Friday, April 23, 2010
Warm sunshine, a cool breeze and the faint sound of an acoustic guitar filled the air outside the Sarazen Student Union as members of the Environmental Club joined fellow students, faculty and administrators in celebrating the 40th anniversary of Earth Day.
“Earth Day, for most of us on the faculty, has been a part of our lives since we’ve grown up,” said Economics Professor Jim Booker, who led students, faculty and staff on a campus nature walk.
Booker added that Earth Day celebrates the environmental movement that helped to improve air and water quality and develop the ecological standards many people now take for granted. “It’s a call to keep that and build on it,” Booker said.
While they weren’t around when Earth Day began, Environmental Club students have truly embodied the spirit of the movement. As Earth Day turned 40, they did their best to make sure other students turned their attention toward conservation.
The club tie-dyed reusable bags, planted a tree, welcomed outside groups including TOMS Shoes and New York State Energy Research and Development Authority to campus and even put their use of personal electronics on hold for the day. Lap tops, iPods and Blackberries were turned off as the students experienced life away from the gadgets they’ve grown up using.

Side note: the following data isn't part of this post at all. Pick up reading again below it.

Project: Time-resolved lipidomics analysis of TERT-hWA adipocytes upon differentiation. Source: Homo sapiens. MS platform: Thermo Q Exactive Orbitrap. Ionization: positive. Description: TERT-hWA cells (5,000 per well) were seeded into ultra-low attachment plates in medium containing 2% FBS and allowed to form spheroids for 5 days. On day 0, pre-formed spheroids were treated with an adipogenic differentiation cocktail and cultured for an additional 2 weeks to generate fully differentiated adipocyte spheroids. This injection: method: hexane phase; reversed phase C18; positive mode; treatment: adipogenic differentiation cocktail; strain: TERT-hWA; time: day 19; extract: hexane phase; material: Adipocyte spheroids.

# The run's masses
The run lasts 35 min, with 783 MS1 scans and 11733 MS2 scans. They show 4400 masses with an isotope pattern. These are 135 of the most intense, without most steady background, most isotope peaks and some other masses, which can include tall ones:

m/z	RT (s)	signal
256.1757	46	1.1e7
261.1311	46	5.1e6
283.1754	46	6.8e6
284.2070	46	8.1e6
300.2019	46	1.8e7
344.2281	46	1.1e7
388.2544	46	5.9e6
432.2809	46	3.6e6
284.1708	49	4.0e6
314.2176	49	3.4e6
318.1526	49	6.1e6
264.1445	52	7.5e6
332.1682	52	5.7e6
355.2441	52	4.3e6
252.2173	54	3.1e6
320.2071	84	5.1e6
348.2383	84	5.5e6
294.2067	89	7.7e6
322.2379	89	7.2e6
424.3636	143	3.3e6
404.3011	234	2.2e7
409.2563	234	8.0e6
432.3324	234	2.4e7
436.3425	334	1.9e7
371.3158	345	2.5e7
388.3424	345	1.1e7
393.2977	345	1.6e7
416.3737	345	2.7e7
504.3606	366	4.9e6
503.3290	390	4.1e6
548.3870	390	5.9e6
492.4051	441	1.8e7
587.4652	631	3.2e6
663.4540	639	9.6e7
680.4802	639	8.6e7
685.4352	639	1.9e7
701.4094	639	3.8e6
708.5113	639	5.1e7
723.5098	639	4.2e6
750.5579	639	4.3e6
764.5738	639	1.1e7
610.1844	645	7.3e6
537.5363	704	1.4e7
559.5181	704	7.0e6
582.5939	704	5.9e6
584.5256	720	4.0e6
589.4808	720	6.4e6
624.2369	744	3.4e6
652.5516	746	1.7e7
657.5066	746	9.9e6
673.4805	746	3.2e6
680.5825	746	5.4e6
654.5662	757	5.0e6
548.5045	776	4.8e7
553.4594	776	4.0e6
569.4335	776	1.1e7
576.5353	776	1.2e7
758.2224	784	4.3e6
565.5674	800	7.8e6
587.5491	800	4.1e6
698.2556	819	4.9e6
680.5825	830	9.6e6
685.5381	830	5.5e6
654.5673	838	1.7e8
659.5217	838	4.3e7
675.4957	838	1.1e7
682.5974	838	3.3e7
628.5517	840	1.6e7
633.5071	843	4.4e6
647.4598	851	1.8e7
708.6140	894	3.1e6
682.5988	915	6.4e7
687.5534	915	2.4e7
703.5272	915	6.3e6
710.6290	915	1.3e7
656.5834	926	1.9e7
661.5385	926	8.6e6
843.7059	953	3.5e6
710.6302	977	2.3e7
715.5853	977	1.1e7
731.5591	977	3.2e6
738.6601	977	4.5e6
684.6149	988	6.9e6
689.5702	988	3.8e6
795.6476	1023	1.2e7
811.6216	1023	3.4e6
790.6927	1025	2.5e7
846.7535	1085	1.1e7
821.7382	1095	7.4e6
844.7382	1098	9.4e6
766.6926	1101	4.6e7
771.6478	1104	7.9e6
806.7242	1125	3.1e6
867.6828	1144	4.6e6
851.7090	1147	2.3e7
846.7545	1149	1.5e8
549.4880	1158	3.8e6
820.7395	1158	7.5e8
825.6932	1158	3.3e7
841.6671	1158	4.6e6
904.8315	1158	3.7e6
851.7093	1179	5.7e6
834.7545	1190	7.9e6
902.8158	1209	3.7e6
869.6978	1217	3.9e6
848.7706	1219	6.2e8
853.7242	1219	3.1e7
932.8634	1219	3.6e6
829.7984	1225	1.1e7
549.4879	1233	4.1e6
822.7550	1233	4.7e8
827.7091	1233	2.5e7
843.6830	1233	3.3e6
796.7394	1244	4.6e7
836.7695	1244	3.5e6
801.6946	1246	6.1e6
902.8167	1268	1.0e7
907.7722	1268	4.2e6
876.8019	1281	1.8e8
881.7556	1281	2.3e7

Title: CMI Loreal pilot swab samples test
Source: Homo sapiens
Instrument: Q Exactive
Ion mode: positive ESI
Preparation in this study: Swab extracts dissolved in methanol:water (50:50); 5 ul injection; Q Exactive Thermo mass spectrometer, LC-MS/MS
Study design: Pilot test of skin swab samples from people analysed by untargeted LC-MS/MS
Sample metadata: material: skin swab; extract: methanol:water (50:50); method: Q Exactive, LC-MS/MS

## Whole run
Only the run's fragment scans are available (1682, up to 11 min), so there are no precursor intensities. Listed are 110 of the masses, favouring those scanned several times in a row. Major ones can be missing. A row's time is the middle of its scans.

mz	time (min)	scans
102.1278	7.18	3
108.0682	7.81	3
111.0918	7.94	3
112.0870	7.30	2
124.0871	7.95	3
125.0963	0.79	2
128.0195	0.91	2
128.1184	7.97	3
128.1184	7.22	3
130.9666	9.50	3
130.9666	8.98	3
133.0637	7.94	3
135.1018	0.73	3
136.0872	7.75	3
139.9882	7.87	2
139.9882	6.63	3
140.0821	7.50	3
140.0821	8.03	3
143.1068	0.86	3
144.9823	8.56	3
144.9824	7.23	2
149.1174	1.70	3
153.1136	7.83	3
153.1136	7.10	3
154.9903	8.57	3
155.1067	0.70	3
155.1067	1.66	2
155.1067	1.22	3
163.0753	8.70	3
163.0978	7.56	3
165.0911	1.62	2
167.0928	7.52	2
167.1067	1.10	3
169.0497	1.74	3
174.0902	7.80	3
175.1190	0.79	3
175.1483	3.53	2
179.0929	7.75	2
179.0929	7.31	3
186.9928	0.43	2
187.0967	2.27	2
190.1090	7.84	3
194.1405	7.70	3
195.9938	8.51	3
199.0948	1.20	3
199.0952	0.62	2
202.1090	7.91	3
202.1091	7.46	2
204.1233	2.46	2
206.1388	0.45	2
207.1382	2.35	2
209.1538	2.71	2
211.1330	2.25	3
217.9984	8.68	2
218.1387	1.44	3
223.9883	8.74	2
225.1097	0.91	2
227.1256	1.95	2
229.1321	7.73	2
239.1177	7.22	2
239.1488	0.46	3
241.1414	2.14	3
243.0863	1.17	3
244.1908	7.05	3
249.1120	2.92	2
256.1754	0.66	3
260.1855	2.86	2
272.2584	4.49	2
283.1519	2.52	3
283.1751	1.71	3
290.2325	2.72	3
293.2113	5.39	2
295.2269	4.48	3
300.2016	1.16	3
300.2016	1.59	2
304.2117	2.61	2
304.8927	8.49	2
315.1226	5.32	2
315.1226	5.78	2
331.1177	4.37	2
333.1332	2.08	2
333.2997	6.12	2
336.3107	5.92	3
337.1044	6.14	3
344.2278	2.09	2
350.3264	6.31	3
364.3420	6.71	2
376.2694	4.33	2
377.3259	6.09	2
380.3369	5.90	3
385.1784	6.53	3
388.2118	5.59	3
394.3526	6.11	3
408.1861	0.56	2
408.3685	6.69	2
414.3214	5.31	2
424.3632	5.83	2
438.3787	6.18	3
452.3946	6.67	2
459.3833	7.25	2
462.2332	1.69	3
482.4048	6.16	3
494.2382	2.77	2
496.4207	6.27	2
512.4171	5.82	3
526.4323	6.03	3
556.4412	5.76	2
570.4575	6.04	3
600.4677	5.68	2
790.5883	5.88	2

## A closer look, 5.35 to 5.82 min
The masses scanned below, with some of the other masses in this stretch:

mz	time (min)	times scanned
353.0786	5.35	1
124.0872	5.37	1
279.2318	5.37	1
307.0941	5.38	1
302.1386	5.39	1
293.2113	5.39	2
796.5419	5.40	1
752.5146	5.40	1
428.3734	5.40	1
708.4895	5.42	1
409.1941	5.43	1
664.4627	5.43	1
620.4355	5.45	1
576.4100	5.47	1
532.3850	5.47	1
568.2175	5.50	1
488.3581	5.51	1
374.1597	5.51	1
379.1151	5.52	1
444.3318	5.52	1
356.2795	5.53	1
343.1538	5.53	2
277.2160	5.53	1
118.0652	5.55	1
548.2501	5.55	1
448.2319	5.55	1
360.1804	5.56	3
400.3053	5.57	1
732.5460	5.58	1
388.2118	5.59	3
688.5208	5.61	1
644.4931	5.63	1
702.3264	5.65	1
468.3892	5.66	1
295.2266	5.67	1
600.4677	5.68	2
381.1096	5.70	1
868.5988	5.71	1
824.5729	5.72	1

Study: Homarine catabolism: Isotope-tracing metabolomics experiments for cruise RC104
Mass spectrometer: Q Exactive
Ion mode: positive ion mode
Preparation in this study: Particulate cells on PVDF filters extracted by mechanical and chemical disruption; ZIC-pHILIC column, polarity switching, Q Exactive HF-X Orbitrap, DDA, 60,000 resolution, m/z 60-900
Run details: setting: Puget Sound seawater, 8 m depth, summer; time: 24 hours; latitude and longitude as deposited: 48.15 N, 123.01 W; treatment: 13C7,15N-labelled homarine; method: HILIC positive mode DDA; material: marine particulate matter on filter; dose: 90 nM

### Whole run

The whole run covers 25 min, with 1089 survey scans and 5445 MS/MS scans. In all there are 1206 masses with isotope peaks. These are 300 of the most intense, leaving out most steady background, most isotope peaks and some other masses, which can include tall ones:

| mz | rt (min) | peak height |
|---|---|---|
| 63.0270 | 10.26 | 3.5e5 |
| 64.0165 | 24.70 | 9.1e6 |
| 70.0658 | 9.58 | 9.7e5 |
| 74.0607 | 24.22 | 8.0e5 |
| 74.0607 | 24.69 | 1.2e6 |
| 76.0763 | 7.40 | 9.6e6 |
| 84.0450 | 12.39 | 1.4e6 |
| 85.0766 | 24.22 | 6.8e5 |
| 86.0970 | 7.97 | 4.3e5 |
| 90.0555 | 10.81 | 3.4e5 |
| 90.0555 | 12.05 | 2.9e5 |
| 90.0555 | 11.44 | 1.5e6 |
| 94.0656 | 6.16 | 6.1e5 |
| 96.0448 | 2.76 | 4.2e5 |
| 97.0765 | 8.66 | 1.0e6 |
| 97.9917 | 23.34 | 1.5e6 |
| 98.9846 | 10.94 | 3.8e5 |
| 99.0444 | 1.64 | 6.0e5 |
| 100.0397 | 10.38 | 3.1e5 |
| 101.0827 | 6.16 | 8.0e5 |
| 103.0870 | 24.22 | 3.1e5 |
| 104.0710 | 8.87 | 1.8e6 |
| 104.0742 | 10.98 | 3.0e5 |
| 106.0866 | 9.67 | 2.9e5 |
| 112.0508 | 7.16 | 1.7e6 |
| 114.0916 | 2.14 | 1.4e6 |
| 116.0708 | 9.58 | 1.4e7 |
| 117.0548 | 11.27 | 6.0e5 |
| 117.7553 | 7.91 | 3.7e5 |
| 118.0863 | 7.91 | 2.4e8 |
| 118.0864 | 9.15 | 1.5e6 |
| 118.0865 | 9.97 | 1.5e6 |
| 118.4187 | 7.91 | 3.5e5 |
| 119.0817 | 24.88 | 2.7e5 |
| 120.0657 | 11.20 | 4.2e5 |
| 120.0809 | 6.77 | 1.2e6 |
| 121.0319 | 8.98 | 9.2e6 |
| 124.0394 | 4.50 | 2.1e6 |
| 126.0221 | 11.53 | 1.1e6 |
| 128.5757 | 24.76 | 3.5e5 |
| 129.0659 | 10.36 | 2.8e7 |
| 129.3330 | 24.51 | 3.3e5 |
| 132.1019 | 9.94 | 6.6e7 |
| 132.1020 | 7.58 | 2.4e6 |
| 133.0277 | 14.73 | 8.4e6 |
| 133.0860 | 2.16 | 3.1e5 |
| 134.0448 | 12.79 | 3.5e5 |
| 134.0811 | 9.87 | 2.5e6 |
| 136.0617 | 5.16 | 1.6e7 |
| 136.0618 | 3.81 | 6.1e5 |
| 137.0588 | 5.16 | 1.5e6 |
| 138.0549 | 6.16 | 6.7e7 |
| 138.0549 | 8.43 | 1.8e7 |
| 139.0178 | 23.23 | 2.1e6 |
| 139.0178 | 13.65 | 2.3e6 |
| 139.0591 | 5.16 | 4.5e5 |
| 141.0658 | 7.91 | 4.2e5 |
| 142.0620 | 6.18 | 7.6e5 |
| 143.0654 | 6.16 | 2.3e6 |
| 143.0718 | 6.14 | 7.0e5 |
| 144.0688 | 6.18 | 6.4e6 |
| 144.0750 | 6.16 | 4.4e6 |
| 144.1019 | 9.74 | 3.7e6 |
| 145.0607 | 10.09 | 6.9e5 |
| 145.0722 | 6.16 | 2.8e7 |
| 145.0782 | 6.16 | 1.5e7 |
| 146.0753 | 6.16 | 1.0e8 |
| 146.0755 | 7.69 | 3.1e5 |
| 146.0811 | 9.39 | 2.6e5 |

“Not only did we ‘go back in time’ and live without technology as Earth Day celebrants did 40 years ago, but we reduced our carbon footprint as well,” said Environmental Club President Emily Merritt ’12. “It is an awesome challenge to see how we could survive the day without the technology we are so dependent upon."
“It’s difficult to just drop everything,” said Environmental Club Vice President Danielle Seeley ’11 who admitted she was going through a bit of an electronic withdrawal. Still, she said leaving her cell phone behind for the day was, in a sense, liberating.
Seeley said she hopes the events and the clubs efforts to go “electronics free” for the day will increase people’s interest in creating a more sustainable campus.
“I really hope it raises awareness and gets students talking,” Seeley said.